These days it’s almost impossible to scroll through the headlines without being assaulted by more bad news about Climate Change and environmental devastation. From islands of garbage to supernatural storm systems, we can see and feel the calamities all around us. But once in a while, there’s a whiff of hope on the horizon, the promise of some real action or solution.

The world’s largest food and beverage company, Nestlé, has just announced a massive initiative to plant 2.5 million clumps of native bamboo and a million native trees in the island nation of the Philippines. In collaboration with One Tree Planted and EcoPlanet Bamboo, the ambitious commitment aims to address the catastrophic levels of deforestation that have plagued this tropical country over the past several decades.

Can Nestlé save the planet?

I probably never expected to hear myself utter this phrase. As an unapologetic Tree Hugger, I’ve long been aware of some of Nestlé’s less favorable business practices.

Some online pundits call Nestlé “the world’s most corrupt corporation.” Other media outlets refer to them as “one of the most hated companies in the world.” Legions of critics have linked the multinational supergiant to such practices as human trafficking, child slavery, union-busting, price-fixing, and stealing drinking water from public aquifers.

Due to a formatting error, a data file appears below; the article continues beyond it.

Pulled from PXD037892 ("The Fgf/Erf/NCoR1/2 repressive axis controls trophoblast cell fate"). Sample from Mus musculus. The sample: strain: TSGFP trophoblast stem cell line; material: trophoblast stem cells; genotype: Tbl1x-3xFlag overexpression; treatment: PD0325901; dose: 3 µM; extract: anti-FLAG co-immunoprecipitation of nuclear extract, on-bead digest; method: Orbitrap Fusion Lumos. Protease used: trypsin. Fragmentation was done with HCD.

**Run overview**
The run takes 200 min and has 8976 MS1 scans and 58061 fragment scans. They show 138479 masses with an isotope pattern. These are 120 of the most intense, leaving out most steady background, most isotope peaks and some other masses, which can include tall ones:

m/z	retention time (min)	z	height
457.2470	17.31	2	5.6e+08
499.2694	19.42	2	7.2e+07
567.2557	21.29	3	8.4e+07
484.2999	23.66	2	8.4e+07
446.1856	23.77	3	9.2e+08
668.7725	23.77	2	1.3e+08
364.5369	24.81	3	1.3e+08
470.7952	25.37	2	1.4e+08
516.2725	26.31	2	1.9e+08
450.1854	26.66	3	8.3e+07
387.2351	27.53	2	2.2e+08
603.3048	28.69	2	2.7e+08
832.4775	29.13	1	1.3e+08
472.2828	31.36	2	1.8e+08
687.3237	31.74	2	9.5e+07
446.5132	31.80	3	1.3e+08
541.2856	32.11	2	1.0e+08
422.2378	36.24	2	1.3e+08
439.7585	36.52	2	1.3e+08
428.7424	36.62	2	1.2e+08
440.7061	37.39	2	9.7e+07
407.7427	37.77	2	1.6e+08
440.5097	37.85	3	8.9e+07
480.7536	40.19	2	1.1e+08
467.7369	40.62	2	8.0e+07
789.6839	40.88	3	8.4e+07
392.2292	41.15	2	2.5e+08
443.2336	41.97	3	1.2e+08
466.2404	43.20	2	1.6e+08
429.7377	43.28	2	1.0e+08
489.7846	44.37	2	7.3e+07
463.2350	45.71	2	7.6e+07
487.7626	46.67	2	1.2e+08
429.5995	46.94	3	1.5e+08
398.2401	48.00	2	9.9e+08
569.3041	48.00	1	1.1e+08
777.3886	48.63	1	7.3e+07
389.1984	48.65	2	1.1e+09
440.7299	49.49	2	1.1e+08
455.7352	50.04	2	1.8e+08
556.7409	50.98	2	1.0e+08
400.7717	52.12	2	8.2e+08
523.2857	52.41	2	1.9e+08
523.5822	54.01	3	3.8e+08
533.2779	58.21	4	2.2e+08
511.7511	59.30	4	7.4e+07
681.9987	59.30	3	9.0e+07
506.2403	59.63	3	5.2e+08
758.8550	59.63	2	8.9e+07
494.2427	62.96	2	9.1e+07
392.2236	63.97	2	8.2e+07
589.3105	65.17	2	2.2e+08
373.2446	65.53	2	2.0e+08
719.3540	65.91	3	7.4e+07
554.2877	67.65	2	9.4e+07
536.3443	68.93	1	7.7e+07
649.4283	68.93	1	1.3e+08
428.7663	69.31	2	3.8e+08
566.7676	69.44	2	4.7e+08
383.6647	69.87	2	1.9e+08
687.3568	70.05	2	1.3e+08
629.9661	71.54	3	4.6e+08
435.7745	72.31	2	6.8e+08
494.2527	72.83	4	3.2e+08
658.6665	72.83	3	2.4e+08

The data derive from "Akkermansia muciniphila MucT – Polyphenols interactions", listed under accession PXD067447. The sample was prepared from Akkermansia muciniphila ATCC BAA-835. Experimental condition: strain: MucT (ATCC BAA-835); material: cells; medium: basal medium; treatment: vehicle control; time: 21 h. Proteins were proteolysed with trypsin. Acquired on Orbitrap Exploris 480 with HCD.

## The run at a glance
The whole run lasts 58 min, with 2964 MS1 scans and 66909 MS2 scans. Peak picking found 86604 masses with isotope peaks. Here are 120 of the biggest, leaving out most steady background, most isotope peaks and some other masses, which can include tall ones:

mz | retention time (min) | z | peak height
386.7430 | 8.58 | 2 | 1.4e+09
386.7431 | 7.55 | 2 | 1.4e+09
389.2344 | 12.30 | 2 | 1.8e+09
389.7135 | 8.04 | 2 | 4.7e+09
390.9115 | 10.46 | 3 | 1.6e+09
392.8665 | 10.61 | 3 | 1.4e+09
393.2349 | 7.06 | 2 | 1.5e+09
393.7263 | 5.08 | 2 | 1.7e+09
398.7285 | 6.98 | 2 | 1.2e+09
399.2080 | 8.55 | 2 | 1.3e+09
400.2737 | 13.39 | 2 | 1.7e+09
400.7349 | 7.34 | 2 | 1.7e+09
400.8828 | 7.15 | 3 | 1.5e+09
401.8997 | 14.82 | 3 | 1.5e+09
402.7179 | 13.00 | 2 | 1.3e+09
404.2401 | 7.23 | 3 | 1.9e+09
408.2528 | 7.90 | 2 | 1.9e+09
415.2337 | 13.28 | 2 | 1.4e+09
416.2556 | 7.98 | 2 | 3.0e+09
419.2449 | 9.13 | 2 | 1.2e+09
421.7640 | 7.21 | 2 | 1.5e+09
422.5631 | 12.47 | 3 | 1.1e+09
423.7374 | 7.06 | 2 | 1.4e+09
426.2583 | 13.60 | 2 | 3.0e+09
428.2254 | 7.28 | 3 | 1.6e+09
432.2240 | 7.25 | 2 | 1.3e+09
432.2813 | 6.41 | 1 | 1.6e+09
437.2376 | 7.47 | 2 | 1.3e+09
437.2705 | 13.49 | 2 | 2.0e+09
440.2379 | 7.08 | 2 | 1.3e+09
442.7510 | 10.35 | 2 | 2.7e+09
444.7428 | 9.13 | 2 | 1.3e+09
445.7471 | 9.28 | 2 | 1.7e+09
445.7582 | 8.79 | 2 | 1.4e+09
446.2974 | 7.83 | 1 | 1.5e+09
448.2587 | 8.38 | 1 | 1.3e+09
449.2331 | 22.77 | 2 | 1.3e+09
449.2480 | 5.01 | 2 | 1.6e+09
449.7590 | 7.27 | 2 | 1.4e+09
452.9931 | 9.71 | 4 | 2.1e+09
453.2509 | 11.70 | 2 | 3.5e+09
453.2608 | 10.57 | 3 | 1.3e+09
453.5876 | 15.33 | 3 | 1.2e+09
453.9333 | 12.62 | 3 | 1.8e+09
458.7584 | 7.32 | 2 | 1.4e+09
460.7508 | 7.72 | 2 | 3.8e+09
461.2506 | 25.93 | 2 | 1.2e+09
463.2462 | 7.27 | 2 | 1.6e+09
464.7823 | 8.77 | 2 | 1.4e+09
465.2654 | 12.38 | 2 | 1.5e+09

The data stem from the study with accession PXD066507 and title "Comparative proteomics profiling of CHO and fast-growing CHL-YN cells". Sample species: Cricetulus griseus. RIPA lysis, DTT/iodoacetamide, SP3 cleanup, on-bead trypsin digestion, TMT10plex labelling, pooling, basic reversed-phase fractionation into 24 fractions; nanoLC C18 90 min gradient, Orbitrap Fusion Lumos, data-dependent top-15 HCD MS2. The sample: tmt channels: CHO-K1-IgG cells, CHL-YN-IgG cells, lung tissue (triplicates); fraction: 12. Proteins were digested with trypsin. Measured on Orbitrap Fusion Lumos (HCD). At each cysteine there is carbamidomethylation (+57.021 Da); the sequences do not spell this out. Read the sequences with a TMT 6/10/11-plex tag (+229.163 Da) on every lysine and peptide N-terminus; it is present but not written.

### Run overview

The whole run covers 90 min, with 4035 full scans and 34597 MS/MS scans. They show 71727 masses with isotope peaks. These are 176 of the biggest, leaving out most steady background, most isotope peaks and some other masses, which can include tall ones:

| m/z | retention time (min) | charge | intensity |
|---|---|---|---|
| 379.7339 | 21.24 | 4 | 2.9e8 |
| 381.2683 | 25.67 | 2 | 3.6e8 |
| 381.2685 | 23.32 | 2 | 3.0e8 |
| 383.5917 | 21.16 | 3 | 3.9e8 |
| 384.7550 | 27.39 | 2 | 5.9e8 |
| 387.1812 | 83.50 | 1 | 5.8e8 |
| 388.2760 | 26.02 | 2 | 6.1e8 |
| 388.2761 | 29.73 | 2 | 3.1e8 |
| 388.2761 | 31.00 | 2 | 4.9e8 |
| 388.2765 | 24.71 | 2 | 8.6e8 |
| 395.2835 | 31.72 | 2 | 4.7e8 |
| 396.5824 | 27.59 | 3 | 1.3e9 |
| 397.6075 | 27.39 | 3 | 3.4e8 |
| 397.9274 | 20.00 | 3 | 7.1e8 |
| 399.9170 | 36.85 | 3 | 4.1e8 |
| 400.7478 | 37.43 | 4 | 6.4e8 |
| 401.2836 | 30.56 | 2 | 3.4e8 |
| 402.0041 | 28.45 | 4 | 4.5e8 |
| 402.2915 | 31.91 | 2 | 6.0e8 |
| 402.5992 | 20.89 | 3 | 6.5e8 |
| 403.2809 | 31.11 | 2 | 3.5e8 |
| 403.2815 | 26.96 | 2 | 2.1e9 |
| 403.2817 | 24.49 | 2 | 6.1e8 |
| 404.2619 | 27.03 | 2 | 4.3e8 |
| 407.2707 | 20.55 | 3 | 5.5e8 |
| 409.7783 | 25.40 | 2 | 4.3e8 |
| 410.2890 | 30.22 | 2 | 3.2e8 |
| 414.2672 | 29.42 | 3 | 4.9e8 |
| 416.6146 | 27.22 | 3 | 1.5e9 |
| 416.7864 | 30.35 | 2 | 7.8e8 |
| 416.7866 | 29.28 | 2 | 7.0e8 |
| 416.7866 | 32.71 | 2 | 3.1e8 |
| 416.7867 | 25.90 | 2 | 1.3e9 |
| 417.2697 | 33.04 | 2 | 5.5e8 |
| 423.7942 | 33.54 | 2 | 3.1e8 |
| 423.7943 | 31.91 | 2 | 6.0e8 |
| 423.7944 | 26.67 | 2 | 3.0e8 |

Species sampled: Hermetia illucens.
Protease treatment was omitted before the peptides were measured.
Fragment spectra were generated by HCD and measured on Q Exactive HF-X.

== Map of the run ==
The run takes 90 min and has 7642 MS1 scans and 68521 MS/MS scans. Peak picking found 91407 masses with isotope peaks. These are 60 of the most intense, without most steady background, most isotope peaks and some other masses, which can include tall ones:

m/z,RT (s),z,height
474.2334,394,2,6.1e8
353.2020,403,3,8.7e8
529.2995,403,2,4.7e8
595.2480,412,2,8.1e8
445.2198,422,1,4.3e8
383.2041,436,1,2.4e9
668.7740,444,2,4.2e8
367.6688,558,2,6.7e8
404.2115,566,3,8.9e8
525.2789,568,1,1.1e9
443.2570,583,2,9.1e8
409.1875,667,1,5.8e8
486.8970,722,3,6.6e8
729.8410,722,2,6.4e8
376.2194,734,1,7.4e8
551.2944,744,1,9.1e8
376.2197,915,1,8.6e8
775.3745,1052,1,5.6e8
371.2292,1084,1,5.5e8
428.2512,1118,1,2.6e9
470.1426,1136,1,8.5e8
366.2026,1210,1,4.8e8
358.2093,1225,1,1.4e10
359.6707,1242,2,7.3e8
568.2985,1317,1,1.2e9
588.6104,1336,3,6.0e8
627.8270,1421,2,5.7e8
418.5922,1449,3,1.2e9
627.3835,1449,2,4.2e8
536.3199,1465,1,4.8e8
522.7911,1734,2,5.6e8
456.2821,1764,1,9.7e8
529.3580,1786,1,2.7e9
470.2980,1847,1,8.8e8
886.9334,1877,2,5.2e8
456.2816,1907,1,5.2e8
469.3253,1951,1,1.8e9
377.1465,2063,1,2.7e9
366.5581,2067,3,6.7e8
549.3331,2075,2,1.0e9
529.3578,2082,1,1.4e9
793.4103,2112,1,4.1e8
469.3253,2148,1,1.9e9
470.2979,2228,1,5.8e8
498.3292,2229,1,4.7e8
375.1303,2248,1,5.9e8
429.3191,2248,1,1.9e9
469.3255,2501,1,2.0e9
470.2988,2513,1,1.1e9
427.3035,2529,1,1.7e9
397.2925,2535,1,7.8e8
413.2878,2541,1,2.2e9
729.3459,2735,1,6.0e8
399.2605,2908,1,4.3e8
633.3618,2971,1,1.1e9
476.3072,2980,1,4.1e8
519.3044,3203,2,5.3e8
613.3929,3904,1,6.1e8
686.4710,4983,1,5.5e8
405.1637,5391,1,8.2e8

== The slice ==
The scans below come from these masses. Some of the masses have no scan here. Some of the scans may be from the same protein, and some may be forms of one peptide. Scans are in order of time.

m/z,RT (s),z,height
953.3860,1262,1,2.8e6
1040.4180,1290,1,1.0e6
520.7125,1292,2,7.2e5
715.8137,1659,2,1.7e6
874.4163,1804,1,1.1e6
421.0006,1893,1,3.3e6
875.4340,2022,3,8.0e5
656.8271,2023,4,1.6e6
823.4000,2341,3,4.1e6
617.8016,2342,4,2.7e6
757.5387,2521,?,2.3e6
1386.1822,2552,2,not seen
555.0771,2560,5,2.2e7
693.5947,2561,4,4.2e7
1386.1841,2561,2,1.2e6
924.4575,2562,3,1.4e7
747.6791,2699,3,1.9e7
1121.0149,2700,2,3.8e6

For years, Nestlé has been striving to bolster its reputation and brand itself as an eco-friendly enterprise. In 2008, they went so far as to claim that, “Bottled water is the most environmentally responsible consumer product in the world.”

Coming correct with a checkered past

Anyone who could swallow that line about bottled water is probably suffering from dehydration, or worse. The majority of those plastic bottles never reach a recycling plant, but end up in landfills or waterways instead.

Talk is cheap, but this time, Nestlé appears to be putting its money where its mouth is. Call it a PR stunt if you like, or a greenwashing campaign. But at the end of the day, within three years that is, the forests of the Philippines should have 3.5 million more trees and bamboo plants.

Whether their Board of Directors has undergone a change of heart, or they’re simply shooting to recast their tarnished image in the eyes of consumers, it’s hard to say. Indeed, new generations of consumers are more skeptical and better informed than ever before. Consequently, corporations are recognizing the increasing need to display authenticity and take a stand on divisive issues.

And this time, Nestlé has chosen the side of good.

Nestlé partners with EcoPlanet Bamboo and One Tree Planted

Nestlé may not specialize in philanthropy or eco-stewardship, but for this reforestation project, they knew enough to recruit the right people for their team. With EcoPlanet Bamboo and One Tree Planted, they couldn’t have chosen better allies.

One Tree Planted

One Tree Planted is a non-profit organization focused on global reforestation. In the interest of healing the lungs of the planet, One Tree Planted aims to make it easy for any individual or organization to put more trees into the ground.

One Tree Planted Logo

With their “One Dollar One Tree” program, they pledge to plant one tree for each and every dollar donated. Anyone who shops for eco-conscious products has probably seen the One Tree Planted logo or slogan, indicating that the business donates a certain portion of its profits to this charity.